Proper Assessment of Shale Oil

by Catherine Parsekian

According to the results of a study done in China by Li et. al (2016), there is no method for measuring oil potential in shale reservoirs that includes both residual oil contents in the rocks as well as hydrocarbon expulsion and migration conditions. Li and his colleagues developed soon an index for determining oil potential. If the index is greater than zero, then some of the oil has migrated to external reservoirs which means that it has poor shale oil potential. Li et. al. argue that because current methods include absorbed, as well as free hydrocarbons, they are overvaluing the shale oil and not looking at oil that can readily be used. The method developed in this paper has multiple parameters and is a more comprehensive measurement since it takes into account oil saturation, free oil content, and shale oil expulsion. Continue reading

Proper Assessment of Shale Oil

by Catherine Parsekian

According to the results of a study done in China by Li et. al (2016), there is no method for measuring oil potential in shale reservoirs that includes both residual oil contents in the rocks as well as hydrocarbon expulsion and migration conditions. Li and his colleagues developed soon an index for determining oil potential. If the index is greater than zero, then some of the oil has migrated to external reservoirs which means that it has poor shale oil potential. Li et. al. argue that because current methods include absorbed, as well as free hydrocarbons, they are overvaluing the shale oil and not looking at oil that can readily be used. The method developed in this paper has multiple parameters and is a more comprehensive measurement since it takes into account oil saturation, free oil content, and shale oil expulsion. Continue reading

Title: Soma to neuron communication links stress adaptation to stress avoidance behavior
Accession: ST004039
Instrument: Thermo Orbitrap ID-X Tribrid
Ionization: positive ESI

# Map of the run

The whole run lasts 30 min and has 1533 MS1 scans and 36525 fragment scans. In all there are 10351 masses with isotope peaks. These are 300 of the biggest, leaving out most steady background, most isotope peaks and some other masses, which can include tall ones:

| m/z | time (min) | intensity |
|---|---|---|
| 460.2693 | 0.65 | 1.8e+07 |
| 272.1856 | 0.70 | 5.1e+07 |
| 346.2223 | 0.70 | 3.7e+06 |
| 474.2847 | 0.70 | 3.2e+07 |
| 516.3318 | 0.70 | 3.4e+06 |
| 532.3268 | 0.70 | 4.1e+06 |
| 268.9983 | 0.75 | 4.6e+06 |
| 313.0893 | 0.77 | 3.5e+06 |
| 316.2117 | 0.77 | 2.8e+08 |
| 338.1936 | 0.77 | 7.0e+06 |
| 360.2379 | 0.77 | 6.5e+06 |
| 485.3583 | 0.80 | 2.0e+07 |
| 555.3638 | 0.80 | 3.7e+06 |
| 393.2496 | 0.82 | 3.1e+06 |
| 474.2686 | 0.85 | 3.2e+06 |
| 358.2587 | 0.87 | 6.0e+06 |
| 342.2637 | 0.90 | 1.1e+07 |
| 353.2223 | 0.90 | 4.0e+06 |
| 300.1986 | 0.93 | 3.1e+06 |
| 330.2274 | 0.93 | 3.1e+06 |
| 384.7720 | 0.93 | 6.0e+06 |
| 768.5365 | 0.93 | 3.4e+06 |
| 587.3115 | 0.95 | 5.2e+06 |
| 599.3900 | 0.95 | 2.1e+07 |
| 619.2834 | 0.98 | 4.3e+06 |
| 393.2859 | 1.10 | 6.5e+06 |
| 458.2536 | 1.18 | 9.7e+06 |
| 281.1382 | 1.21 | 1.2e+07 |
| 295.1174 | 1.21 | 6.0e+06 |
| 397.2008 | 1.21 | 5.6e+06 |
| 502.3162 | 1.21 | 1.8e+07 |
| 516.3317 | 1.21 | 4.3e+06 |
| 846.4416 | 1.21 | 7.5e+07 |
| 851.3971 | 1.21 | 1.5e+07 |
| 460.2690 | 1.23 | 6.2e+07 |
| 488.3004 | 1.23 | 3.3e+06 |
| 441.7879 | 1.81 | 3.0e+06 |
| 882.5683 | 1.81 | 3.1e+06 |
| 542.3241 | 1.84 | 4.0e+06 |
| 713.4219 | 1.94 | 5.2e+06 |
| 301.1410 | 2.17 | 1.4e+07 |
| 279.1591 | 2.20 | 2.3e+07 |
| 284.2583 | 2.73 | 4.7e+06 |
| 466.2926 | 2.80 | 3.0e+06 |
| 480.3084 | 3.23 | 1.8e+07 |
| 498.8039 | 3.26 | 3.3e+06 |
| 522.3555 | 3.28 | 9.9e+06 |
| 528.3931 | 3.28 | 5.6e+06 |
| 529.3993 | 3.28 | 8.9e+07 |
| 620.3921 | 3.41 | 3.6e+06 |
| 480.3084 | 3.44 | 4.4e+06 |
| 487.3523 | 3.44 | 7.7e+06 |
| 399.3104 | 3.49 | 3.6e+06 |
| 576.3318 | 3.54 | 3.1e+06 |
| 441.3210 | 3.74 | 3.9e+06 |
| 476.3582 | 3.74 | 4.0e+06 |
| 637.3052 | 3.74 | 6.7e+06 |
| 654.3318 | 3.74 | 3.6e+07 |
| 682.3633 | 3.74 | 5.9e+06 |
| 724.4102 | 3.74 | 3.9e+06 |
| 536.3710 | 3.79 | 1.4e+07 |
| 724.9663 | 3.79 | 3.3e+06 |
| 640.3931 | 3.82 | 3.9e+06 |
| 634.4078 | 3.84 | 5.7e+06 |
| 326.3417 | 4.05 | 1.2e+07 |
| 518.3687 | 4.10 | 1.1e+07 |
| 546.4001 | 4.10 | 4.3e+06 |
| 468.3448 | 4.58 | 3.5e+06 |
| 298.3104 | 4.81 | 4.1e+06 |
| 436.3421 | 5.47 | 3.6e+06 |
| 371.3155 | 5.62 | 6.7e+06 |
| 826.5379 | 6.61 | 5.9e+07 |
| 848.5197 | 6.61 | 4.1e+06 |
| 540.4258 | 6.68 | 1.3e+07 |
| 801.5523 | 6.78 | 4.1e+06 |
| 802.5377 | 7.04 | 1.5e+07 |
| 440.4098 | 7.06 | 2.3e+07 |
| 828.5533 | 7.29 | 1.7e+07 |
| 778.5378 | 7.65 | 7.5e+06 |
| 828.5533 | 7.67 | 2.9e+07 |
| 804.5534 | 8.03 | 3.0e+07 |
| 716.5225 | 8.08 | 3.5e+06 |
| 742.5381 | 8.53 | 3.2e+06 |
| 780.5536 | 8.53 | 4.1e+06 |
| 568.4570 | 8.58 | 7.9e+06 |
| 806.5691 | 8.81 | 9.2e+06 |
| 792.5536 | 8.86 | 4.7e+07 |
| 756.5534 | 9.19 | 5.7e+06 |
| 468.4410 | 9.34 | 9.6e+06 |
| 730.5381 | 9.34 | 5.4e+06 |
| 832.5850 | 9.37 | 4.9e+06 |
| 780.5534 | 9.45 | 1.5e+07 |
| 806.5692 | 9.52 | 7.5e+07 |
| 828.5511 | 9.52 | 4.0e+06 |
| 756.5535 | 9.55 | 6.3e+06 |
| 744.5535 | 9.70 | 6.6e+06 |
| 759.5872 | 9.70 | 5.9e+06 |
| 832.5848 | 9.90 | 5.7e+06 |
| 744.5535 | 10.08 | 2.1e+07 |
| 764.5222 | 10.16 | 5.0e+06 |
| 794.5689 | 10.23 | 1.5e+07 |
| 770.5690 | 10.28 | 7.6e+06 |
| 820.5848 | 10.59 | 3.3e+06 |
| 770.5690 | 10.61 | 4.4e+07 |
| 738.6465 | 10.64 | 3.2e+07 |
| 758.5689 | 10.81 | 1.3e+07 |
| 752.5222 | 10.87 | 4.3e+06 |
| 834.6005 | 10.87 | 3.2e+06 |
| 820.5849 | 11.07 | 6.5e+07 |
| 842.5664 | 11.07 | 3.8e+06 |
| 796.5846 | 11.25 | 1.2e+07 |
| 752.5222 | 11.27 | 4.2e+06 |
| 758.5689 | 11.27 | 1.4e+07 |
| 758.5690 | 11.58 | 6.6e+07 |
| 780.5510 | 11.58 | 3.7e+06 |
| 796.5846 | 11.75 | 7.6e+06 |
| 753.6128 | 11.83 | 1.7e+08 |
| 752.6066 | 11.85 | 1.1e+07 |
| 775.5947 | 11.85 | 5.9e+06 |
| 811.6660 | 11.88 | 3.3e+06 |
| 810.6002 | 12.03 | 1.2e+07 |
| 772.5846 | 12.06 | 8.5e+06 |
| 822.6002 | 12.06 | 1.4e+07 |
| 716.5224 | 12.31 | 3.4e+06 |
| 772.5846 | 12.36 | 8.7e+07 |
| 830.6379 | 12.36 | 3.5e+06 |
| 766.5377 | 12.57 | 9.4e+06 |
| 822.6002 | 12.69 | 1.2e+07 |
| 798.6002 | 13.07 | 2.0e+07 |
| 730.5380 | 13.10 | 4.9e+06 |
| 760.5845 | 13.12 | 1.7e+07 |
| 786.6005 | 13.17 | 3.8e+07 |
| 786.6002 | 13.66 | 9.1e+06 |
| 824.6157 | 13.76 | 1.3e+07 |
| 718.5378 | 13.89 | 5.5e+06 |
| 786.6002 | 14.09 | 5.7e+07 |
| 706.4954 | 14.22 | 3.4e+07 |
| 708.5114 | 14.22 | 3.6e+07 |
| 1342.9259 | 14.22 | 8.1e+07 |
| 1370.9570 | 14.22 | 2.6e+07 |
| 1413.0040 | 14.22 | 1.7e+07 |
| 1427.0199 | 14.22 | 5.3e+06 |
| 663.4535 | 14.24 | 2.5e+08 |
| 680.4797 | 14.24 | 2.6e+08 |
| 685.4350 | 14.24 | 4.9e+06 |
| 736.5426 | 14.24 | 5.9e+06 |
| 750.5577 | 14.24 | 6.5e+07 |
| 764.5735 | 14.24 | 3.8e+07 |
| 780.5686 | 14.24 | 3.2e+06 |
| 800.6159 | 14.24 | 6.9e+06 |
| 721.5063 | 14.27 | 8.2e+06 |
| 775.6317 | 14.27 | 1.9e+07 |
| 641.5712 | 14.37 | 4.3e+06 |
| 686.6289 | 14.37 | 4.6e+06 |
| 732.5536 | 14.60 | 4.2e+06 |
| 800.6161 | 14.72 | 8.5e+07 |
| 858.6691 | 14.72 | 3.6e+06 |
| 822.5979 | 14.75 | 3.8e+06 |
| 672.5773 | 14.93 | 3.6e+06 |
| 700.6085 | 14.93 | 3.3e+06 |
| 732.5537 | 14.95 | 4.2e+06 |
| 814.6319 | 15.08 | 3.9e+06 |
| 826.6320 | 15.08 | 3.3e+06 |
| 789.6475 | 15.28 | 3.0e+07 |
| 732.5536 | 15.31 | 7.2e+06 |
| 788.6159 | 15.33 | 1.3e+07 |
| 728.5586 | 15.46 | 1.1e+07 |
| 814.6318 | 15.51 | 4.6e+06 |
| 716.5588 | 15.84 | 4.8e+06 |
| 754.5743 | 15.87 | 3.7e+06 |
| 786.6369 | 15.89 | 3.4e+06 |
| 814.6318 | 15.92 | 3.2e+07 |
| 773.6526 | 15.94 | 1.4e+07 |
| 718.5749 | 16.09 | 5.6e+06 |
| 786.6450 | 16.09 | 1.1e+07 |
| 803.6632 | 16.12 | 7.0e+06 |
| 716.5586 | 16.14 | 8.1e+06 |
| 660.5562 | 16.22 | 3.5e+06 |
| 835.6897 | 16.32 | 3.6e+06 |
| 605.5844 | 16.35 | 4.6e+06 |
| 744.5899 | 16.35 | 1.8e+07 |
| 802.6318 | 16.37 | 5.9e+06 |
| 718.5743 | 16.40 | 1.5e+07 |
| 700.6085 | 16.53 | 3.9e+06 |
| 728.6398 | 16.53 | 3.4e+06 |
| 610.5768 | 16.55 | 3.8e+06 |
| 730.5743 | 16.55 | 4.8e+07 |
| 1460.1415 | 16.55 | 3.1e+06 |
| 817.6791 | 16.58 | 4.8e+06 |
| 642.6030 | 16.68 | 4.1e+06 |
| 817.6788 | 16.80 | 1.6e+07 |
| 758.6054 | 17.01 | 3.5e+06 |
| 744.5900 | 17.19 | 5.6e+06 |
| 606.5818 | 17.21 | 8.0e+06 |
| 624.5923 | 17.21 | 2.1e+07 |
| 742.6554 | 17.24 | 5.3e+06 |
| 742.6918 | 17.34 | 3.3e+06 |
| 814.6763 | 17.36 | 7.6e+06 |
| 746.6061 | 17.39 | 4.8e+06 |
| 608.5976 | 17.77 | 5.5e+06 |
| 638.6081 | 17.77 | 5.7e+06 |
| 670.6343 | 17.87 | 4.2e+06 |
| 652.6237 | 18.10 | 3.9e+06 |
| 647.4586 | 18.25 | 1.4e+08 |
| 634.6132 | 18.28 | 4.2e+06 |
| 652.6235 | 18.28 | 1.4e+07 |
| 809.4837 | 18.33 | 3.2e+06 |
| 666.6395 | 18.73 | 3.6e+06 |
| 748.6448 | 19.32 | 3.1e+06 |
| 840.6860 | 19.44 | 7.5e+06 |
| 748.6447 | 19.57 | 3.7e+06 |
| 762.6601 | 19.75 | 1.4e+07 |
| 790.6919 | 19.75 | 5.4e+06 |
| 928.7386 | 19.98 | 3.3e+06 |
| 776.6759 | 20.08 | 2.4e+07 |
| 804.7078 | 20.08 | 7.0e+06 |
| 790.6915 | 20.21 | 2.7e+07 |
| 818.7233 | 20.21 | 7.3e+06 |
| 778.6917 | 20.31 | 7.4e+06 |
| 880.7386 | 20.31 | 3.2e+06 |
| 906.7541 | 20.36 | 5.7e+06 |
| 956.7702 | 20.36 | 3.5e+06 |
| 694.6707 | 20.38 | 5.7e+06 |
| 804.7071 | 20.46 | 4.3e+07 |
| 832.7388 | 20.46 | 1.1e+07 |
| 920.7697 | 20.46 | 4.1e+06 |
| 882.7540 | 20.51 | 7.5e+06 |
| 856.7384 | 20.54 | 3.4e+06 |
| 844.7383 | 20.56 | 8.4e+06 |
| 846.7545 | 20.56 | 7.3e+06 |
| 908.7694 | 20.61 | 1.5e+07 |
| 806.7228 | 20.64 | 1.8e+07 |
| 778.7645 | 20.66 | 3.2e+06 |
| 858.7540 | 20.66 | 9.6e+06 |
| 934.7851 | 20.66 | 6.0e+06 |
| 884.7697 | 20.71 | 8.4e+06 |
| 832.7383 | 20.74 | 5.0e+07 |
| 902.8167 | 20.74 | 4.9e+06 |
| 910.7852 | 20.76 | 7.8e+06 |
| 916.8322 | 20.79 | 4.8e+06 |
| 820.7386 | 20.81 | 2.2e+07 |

The Looming Threat of Climate Change on Peatlands

by Ethan Fukuto

In January 2017, Simon Lewis of the University of Leeds published new findings mapping 55,000 square miles of peatlands in the Cuvette Centrale depression in the Congo Basin of Central Africa. Lewis et al.’s findings chart the Cuvette Centrale as the largest peatlands in the tropics, containing around 30 percent of the worldwide total of carbon soil in tropical peatlands. Carbon-rich peat, perhaps best known as an ingredient in whisky production, is a soil formed by decomposing organic matter. Peatlands are found primarily in northern regions such as Canada and Europe, though tropical peatlands, such as the Cuvette Centrale, pose a greater risk to global climate issues. As these regions dry due to climate change and human land-use, their susceptibility to fires increases the risk of a massive output of carbon into the atmosphere. A 2006 study on soil carbon and climate change by Eric Davidson and Ivan Janssens called for a broadening of scope in the study of temperature sensitivity to include areas such as peatlands. Continue reading